Markets treading water Monday
NEW YORK, Nov. 12 (UPI) -- U.S. stock indexes were in the red Monday, but not making much headway.
In early afternoon trading, the Dow Jones industrial average gained 23.21 points, 0.18 percent, at 12,838.60.
The Nasdaq picked up 4.50 points, 0.15 percent, to 2,909.37.
The Standard and Poor's 500 gained 2.74 points, 0.2 percent, to 1,382.59.
The benchmark 10-year treasury was unchanged, yielding 1.611 percent, as the bond market was closed.
The euro rose to $1.2714 from Friday's $1.2711. Against the yen, the dollar was 79.46 from 79.40 yen.
In Tokyo, the Nikkei 225 index lost 0.18 percent, 81.16 points, to 8,676.44.
In London, the FTSE 100 index lost 0.04 percent, 2.41, to 5,767.27.
Because of the Veterans Day holiday, no government reports on the economy were issued.
Officials: New Greece tranche delay likely
BRUSSELS, Nov. 12 (UPI) -- Eurozone finance ministers were unlikely to approve a $40 billion payment to Greece Monday because Greece's path to sustainability was unclear, officials said.
A delay at the Brussels meeting, on top of months of other delays, would come a day after the Greek Parliament voted to approve a 2013 budget that activates a $17 billion austerity package Greece's fragile coalition government approved last week in an effort to win the critical bailout funds.
Greece says it needs the bailout money this month or it could go bankrupt. Bankruptcy could force Greece to leave the 17-nation eurozone and threaten the viability of the currency, economists say.
The budget, which provoked angry protests among Greeks, includes sharp cuts to pensions, salaries and social services, as well as tax increases and raising the retirement age from 65 to 67. It also makes it easier to fire and transfer civil servants who, until now, were guaranteed jobs for life.
Greece's unemployment rate is more than 25 percent.
Athens says the cutbacks will contribute to a 4.5 percent contraction in 2013, but many economists argue the damage could be much greater.
Greece has made "enormous efforts" to implement the austerity and reform measures needed to get its next bailout installment, a eurozone official told The New York Times ahead of the finance ministers' meeting, but "there is a very, very high degree of plausibility that there will need to be a second round of discussions in order to finalize everything."
The ministers Monday were expected to review a draft report on the Greek economy from the European Commission, International Monetary Fund and European Central Bank.
Baskin-Robbins helps vets own franchises
CANTON, Mass., Nov. 12 (UPI) -- Baskin-Robbins, a chain of ice cream specialty shops, said it would waive the initial franchise fee of $25,000 for certain honorably discharged U.S. veterans.
Bill Mitchell, senior vice president and brand officer of Baskin-Robbins, said the new incentive program supports U.S. military veterans seeking to open a Baskin-Robbins franchise in California, Florida and select markets across the United States.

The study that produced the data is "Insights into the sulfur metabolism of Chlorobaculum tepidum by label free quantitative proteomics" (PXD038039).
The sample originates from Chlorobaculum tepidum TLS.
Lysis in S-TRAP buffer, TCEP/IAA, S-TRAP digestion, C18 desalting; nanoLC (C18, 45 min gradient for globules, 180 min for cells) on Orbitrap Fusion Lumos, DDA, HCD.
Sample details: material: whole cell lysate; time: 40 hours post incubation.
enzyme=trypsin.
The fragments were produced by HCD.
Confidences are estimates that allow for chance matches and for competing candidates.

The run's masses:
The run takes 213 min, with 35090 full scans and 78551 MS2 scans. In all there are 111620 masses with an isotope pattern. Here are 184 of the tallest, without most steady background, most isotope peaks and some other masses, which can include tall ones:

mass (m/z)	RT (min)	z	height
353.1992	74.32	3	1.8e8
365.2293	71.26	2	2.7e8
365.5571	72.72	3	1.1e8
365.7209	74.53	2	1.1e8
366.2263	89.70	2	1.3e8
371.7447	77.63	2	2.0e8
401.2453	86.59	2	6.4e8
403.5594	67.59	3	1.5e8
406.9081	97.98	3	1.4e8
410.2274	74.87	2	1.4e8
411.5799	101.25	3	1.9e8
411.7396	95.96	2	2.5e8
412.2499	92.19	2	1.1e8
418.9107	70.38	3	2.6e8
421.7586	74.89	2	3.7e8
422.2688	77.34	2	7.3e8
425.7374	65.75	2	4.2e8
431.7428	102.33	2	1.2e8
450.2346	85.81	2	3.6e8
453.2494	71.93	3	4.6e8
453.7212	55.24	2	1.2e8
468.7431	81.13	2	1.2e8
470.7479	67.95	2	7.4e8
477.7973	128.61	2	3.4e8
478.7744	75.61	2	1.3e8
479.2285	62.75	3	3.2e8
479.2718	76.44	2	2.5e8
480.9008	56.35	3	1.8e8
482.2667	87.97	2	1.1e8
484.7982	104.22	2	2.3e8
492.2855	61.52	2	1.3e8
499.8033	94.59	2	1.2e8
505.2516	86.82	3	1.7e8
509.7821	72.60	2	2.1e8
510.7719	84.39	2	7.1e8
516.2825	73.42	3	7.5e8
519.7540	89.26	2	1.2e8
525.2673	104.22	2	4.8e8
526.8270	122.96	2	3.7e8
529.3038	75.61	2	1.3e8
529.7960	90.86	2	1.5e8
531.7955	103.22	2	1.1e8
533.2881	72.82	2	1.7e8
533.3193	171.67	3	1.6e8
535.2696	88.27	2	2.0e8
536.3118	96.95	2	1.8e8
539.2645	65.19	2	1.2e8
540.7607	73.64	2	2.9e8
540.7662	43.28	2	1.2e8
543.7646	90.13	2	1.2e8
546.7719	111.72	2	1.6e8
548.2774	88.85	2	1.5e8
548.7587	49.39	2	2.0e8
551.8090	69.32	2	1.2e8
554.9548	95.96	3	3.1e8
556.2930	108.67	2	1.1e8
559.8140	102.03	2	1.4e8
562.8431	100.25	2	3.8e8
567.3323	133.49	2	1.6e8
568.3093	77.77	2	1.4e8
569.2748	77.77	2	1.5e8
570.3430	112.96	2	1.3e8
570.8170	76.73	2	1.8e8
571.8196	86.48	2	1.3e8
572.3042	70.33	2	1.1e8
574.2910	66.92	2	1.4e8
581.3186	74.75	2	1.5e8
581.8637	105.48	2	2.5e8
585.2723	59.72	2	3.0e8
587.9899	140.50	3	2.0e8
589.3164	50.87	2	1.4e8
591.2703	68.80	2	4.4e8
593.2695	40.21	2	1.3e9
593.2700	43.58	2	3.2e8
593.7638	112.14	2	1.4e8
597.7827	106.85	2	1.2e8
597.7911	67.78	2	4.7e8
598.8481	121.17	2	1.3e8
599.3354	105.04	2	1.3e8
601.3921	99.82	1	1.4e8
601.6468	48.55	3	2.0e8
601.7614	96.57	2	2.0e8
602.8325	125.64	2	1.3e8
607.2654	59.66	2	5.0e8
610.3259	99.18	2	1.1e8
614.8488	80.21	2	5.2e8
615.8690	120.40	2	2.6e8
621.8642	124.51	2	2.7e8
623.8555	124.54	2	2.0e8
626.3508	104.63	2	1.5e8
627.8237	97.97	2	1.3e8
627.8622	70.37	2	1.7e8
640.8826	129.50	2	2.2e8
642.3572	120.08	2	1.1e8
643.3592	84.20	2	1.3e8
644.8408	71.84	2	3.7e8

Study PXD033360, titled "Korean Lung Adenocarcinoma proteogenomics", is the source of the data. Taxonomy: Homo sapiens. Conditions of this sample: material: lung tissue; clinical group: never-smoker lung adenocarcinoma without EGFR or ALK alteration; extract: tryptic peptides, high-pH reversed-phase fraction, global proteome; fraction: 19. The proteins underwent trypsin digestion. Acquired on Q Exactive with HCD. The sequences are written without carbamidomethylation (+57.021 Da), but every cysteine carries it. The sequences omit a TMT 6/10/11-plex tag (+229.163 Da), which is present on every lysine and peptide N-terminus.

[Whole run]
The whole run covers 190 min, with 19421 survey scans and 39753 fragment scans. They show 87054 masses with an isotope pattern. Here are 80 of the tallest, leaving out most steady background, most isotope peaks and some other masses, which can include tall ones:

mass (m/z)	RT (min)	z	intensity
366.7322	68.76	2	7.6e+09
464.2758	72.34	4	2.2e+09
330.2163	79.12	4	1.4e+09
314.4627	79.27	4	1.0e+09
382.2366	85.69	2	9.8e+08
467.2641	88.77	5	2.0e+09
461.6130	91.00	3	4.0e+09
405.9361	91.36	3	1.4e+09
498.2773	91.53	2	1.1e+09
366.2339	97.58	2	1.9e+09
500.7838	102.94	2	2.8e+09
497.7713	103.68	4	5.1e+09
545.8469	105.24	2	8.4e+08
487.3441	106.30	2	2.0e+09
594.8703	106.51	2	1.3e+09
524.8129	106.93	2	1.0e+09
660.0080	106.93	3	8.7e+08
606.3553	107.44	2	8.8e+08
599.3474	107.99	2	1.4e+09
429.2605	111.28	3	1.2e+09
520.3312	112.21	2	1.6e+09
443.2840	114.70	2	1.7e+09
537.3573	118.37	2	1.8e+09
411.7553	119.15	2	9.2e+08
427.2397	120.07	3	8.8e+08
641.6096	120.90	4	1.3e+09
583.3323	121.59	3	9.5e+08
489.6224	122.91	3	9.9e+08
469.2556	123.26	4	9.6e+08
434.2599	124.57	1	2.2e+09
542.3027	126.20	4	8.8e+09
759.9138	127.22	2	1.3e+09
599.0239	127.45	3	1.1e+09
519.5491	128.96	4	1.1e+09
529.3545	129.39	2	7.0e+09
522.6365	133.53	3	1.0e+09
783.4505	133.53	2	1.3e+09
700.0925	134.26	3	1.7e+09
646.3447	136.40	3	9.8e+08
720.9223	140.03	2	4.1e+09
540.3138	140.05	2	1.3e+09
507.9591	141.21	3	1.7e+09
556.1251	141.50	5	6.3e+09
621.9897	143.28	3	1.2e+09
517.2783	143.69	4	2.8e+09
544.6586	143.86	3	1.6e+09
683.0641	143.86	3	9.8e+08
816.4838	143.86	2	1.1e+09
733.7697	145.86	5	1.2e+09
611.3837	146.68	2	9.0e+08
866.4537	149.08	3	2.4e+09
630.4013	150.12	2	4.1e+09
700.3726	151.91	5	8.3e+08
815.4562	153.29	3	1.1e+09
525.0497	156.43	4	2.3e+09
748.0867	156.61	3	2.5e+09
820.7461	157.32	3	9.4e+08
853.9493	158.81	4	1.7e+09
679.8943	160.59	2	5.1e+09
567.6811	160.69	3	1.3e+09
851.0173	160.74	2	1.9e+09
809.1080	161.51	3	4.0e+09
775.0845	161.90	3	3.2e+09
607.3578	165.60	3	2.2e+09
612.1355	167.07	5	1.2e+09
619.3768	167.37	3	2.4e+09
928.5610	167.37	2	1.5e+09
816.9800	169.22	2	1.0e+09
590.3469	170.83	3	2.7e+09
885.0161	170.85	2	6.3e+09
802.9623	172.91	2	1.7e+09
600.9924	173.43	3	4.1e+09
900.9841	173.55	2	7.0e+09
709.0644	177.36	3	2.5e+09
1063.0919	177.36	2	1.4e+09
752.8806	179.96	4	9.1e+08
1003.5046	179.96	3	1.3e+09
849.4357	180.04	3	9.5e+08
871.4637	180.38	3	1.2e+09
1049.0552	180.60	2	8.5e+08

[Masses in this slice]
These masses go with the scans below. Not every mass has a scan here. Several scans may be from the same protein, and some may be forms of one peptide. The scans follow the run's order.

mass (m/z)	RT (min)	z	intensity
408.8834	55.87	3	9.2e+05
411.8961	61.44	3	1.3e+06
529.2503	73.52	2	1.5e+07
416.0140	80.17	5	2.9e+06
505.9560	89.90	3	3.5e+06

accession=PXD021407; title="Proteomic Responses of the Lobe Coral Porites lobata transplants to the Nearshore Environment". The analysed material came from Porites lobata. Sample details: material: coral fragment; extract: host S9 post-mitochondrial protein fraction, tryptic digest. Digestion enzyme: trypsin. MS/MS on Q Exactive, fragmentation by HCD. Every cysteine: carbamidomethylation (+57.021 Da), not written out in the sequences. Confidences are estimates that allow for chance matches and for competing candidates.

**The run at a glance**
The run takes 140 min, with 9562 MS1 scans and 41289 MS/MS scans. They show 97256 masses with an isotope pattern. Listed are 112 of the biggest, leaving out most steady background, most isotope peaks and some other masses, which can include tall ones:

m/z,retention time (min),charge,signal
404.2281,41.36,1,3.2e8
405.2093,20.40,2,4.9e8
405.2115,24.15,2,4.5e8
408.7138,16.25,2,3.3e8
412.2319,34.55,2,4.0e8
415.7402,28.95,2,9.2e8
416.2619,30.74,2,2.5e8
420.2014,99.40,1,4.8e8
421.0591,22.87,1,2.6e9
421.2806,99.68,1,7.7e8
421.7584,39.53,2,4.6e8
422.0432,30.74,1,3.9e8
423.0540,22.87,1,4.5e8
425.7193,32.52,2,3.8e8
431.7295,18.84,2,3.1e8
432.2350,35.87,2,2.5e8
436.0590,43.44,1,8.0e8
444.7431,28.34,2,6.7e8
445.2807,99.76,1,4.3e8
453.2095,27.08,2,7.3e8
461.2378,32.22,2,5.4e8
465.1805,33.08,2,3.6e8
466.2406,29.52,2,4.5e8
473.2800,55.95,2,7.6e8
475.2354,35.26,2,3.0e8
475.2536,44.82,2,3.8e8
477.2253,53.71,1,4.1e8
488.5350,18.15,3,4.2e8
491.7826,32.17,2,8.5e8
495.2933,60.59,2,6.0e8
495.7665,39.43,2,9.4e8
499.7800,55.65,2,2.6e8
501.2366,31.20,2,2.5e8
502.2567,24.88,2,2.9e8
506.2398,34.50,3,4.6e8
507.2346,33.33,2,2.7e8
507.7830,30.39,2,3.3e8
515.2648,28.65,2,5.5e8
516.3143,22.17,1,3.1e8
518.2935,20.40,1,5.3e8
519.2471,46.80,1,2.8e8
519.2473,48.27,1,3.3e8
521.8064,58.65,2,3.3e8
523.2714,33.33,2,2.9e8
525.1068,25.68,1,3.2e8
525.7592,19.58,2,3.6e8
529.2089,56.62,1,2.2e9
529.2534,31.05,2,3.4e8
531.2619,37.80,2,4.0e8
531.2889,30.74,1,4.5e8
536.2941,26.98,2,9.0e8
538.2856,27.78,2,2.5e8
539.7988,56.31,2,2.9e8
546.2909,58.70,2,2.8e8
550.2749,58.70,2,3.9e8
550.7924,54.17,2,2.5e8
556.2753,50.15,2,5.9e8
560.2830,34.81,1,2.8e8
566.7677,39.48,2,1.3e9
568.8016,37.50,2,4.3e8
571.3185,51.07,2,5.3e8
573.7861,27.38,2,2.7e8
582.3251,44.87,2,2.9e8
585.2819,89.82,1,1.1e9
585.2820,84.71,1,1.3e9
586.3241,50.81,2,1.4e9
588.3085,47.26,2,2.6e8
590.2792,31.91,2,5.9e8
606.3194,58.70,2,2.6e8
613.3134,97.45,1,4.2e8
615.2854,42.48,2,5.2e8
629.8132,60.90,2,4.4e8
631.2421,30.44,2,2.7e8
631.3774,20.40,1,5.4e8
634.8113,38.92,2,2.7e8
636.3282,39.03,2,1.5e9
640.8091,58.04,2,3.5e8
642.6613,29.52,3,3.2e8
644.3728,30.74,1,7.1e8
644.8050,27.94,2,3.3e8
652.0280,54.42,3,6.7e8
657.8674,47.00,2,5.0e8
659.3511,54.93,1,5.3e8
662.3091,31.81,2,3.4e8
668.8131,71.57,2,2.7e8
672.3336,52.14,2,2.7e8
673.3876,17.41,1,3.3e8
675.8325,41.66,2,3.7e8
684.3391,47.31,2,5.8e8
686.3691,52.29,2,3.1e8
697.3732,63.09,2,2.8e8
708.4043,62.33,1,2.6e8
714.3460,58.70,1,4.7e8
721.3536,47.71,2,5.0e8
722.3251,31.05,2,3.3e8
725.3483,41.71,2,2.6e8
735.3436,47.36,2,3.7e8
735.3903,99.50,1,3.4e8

"Having served as an officer in the U.S. Army, I know first-hand the importance of supporting our troops as they transition back to civilian life," Mitchell said in a statement. "As part of our brand's commitment to veterans, we are very excited to begin a new veteran franchise incentive program and hope to make someone's dream of owning their own business a reality."
The program is offered to qualified veterans interested in developing Baskin-Robbins restaurants. In addition to waiving the entire initial franchise fee, normally $25,000, the chain created a financing program specifically designed to assist new and existing franchisees to develop new restaurants, Mitchell said.
Candidates should possess a strong financial background and passion for their local communities, Baskin-Robbins said.
Baskin-Robbins has shown to be a simple business to run with convenient hours of operation, minimal equipment, little waste and a majority of inventory that has a shelf life of one year with proper storage, Mitchell added.
IEA predicts U.S. energy self-sufficiency
LONDON, Nov. 12 (UPI) -- A leading energy research agency said the United States is headed toward energy self sufficiency and would soon become the world's largest oil producer.
The surprising 2012 World Energy Outlook produced by the International Energy Agency said the United States would surpass Saudi Arabia as the world's largest oil producer by 2017. It also said the country would break even on oil and natural gas imports and exports by 2035.
"North American is at the forefront of a sweeping transformation in oil and gas production that will affect all regions of the world, yet the potential also exists for a similarly transformative shift in global energy efficiency," the agency's Executive Director Maria van der Hoeven said in a statement.
That means the shifts in oil flow around the world will rely on conservation as much as improved production, the agency said.
The report that was released in London said improvements in energy efficiency will allow savings the equivalent of one fifth of 2010 global demand by 2035.
"In other words, energy efficiency is just as important as unconstrained energy supply and increased action on efficiency can serve as a unifying energy policy that brings multiple benefits," van der Hoeven said.
The predictions include the United States becoming a net exporter of natural gas by 2020 and "almost self-sufficient in energy in net terms by 2035."
The shifting oil flow -- the direction in which petroleum products move from country to country -- is headed in new directions. As the United States builds up its internal production of energy, 90 percent of the oil from the Middle East will be sent toward Asia, the report said.
Global demand will is expected to increase by more than one-third by 2035 with China, India and the Middle East accounting for 60 percent of the increased demand.